German shepherd dog

German shepherd dog

German shepherd dog :

The German shepherd dog belongs to the series of large-sized working dogs that are distinguished by their intelligence, since this breed was bred in Germany, both for guarding and for caring for a flock of sheep. the German shepherd dog also needs an active lifestyle and is considered an ideal companion and protector.

Physical characteristics of a German shepherd dog :

The German shepherd dog is characterized by its fur, which resembles a double coat, it is thick and dense, and may sometimes be wavy, and its fur color is usually black, sometimes mixed with a light reddish of medium length throughout the year with the presence of some rare species whose color mixes between white and blue.

The German shepherd dog is also characterized by its height and huge size, ranging from 56 cm to 66 cm in length, which distinguishes it by its speed, agility, and softness.

Feeding the German shepherd dog :

The amount of food that needs to be provided to a German shepherd dog depends on its size, as the dog lives for a period of ten to 12 years, which is why it is important to focus on feeding it and sending it to the veterinarian to determine the size and number of meals that the dog needs, taking care that he drinks clean water and that it is always available to him.

Note that there are specialized companies for preparing food for dogs according to their types, on which it is possible to rely.

The average age of a German shepherd dog :

The average age of a German shepherd dog ranges between 10-13 years, he, like other large dog breeds, does not live much due to the stress to which his body is exposed, however, in a few cases a well-groomed German shepherd dog can live until he is 13 years old.

The behavior of a German shepherd dog :

The German shepherd dog is characterized by its dedication to protecting its family, its loyalty to it, and its observation of any questionable or suspicious behavior, especially by strangers, and although it is a pet with other animals, it may be dominant and assertive with other dogs, and it is indicated that the German shepherd dog is very intelligent and able to do a lot of tasks.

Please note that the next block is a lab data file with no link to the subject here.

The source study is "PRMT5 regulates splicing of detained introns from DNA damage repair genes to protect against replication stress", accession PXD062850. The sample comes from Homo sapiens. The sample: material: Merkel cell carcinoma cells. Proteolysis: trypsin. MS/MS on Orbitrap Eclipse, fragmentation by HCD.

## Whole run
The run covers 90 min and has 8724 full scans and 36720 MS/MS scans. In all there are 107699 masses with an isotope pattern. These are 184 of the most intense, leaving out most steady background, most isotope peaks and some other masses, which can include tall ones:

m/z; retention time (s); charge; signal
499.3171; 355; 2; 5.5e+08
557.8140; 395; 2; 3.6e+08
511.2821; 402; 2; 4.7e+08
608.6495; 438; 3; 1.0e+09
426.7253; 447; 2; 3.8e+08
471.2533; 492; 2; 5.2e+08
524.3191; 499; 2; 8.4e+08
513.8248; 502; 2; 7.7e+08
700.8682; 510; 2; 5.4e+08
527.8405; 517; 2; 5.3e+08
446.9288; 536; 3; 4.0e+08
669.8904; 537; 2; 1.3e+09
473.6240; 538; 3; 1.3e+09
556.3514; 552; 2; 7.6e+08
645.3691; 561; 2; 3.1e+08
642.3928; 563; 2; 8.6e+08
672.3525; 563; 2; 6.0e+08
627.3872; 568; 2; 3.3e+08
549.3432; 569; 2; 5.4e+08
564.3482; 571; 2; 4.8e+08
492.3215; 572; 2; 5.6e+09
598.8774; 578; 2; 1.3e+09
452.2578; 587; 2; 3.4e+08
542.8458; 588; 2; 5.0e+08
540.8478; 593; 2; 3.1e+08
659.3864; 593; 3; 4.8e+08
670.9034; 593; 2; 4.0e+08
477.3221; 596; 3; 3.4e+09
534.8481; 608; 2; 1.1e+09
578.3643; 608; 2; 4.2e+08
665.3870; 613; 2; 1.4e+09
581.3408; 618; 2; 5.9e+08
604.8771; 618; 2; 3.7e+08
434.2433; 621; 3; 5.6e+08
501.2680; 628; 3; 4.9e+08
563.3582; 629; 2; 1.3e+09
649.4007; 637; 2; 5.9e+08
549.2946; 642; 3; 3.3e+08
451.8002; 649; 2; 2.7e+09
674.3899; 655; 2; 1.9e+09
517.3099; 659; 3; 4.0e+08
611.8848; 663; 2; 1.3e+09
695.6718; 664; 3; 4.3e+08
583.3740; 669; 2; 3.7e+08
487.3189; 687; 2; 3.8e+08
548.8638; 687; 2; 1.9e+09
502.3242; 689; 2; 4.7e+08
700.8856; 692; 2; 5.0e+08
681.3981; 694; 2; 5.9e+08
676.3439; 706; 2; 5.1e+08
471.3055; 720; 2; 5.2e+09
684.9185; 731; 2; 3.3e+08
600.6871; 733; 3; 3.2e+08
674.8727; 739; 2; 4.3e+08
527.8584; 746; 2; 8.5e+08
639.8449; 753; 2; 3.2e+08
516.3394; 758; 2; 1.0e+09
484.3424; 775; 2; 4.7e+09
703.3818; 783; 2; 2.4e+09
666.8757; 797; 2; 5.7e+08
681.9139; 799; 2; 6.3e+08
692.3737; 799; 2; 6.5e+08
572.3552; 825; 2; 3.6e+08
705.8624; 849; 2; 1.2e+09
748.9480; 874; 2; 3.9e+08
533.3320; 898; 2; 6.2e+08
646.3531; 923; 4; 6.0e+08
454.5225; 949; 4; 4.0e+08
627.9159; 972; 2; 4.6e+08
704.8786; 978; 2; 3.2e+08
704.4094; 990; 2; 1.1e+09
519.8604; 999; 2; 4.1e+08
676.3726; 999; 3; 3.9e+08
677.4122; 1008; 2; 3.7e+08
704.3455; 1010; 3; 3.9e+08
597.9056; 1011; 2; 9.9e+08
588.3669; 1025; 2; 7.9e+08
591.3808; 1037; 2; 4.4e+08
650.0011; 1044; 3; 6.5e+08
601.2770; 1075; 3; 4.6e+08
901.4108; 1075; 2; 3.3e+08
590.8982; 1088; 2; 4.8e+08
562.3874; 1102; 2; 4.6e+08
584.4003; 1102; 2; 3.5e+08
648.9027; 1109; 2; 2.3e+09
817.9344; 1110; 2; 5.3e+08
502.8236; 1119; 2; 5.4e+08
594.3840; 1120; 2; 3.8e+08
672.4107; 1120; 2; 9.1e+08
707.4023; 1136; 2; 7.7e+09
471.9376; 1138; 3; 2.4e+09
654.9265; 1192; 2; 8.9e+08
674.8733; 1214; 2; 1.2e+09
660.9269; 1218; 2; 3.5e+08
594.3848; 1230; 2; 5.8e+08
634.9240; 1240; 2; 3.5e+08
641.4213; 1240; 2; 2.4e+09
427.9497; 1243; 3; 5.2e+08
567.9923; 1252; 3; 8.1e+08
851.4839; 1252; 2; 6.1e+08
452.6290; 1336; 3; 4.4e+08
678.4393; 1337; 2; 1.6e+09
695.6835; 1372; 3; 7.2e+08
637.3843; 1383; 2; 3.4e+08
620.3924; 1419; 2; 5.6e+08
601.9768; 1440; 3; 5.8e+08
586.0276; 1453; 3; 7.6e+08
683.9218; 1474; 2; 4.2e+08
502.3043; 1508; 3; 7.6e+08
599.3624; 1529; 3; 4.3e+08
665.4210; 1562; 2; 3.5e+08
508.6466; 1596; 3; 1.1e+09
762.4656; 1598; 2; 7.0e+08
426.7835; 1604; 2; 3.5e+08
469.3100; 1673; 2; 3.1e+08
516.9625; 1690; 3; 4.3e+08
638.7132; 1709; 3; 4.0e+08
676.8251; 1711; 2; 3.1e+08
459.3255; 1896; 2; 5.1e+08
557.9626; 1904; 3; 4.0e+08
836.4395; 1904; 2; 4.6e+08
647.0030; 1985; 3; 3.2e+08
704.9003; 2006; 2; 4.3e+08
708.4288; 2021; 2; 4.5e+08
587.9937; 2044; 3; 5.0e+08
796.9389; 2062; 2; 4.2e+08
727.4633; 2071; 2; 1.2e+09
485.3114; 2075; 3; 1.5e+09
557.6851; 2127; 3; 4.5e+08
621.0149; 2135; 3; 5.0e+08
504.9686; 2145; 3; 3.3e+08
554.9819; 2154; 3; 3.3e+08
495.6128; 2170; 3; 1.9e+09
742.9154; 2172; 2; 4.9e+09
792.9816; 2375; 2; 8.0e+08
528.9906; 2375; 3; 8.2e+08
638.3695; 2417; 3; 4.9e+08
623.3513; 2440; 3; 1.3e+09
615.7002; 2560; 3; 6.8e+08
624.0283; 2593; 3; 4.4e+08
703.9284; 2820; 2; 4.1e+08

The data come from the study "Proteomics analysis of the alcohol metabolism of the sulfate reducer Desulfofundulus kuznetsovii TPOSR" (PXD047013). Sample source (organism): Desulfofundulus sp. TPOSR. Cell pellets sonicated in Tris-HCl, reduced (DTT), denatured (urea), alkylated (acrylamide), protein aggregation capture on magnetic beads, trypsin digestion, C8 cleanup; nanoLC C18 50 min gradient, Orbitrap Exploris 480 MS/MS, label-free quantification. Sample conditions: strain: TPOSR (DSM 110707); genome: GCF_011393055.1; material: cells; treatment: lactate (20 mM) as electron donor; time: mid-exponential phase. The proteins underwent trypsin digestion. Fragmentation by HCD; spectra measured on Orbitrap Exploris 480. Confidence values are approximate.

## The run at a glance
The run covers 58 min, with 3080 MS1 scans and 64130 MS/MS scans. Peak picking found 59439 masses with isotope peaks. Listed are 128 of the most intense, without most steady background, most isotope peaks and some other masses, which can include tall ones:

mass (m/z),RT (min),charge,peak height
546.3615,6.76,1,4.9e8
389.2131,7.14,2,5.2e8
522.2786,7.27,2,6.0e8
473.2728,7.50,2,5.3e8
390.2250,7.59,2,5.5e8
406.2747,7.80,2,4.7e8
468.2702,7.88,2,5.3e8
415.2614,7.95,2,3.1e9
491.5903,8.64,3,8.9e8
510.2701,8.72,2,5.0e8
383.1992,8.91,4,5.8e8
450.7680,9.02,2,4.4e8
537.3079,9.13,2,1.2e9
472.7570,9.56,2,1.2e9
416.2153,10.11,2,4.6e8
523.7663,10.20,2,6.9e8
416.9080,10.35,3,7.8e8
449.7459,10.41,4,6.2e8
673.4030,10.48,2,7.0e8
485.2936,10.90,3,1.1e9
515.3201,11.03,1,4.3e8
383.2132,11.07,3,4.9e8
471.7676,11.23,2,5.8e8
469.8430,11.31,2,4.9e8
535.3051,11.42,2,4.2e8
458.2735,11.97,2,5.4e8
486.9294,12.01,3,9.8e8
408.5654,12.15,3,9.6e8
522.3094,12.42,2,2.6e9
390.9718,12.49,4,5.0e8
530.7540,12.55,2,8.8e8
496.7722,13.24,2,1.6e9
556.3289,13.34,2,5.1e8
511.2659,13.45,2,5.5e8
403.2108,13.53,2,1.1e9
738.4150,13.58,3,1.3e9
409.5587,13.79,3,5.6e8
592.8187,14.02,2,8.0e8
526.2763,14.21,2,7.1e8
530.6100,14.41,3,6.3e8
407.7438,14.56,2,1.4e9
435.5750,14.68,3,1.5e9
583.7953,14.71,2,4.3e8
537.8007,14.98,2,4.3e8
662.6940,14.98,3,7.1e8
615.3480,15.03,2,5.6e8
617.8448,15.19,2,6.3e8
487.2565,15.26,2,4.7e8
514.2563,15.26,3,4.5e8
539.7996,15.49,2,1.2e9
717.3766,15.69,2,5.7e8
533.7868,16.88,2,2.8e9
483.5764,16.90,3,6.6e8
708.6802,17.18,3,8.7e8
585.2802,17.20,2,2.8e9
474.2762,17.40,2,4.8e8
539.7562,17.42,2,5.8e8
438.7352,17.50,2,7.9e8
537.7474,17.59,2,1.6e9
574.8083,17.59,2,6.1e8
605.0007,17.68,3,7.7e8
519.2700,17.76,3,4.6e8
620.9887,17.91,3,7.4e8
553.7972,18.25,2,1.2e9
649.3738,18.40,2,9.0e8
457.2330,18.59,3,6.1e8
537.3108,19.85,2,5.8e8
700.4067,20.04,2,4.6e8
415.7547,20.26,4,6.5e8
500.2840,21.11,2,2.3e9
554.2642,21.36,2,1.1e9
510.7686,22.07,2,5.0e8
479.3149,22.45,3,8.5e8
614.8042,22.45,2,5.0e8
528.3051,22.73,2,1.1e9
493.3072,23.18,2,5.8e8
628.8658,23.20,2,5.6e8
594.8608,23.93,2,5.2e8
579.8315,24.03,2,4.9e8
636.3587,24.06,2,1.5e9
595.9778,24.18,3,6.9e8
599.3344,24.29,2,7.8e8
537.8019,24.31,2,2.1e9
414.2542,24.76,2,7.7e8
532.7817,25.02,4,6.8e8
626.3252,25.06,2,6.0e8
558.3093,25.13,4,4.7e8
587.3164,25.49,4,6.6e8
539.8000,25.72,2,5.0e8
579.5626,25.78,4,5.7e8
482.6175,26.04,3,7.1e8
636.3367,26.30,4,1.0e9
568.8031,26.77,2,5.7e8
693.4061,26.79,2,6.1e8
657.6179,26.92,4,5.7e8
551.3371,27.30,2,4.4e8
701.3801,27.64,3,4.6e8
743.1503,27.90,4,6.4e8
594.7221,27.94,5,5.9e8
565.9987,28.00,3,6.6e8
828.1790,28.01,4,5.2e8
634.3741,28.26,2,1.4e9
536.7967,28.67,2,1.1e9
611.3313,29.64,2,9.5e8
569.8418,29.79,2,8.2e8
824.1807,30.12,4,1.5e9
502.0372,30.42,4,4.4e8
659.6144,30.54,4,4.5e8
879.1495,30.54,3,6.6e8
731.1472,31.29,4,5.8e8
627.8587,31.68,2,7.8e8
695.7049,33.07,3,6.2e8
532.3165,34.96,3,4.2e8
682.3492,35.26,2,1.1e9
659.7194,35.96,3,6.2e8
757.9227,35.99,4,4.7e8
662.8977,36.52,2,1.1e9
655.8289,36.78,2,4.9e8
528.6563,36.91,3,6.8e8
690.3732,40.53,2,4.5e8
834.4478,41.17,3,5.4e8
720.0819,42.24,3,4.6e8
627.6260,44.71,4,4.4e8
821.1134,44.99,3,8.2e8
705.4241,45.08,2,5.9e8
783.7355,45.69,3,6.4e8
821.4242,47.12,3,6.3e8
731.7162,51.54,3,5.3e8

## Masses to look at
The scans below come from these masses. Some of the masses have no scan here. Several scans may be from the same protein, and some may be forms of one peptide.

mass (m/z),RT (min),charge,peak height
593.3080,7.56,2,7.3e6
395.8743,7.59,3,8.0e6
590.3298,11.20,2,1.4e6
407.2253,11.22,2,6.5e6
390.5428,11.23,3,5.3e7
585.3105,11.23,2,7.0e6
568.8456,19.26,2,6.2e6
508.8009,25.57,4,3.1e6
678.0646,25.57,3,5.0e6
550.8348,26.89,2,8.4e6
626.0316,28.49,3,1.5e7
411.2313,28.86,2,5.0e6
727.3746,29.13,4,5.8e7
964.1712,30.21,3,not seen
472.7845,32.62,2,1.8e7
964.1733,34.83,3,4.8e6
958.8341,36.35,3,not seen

Behavioral problems of a German shepherd dog :

The German shepherd dog suffers from some behavioral problems that may result from poor training, or from health reasons, and the most important of these problems are the following:

Aggressiveness :

The aggressiveness of a shepherd dog can be directed at strangers, familiar people, or pets, this behavior is manifested by snarling, barking, and even biting.

Chewing things :

It is a behavior that appears a lot in puppies and is caused by the desire to explore what surrounds them, and may be caused by the itching that accompanies teething, and chewing behavior can also appear in adult dogs.

Spraying urine:

Or leaving urine marks on the walls and surrounding objects, which is an instinctive behavior that the dog does to mark its own territory, to announce the desire to mate, or when feeling anxious, but it turns into a behavioral problem if it happens inside the House.

Separation anxiety from the owner :

This behavior can be dealt with by avoiding leaving the dog alone for long periods.

Destruction of property :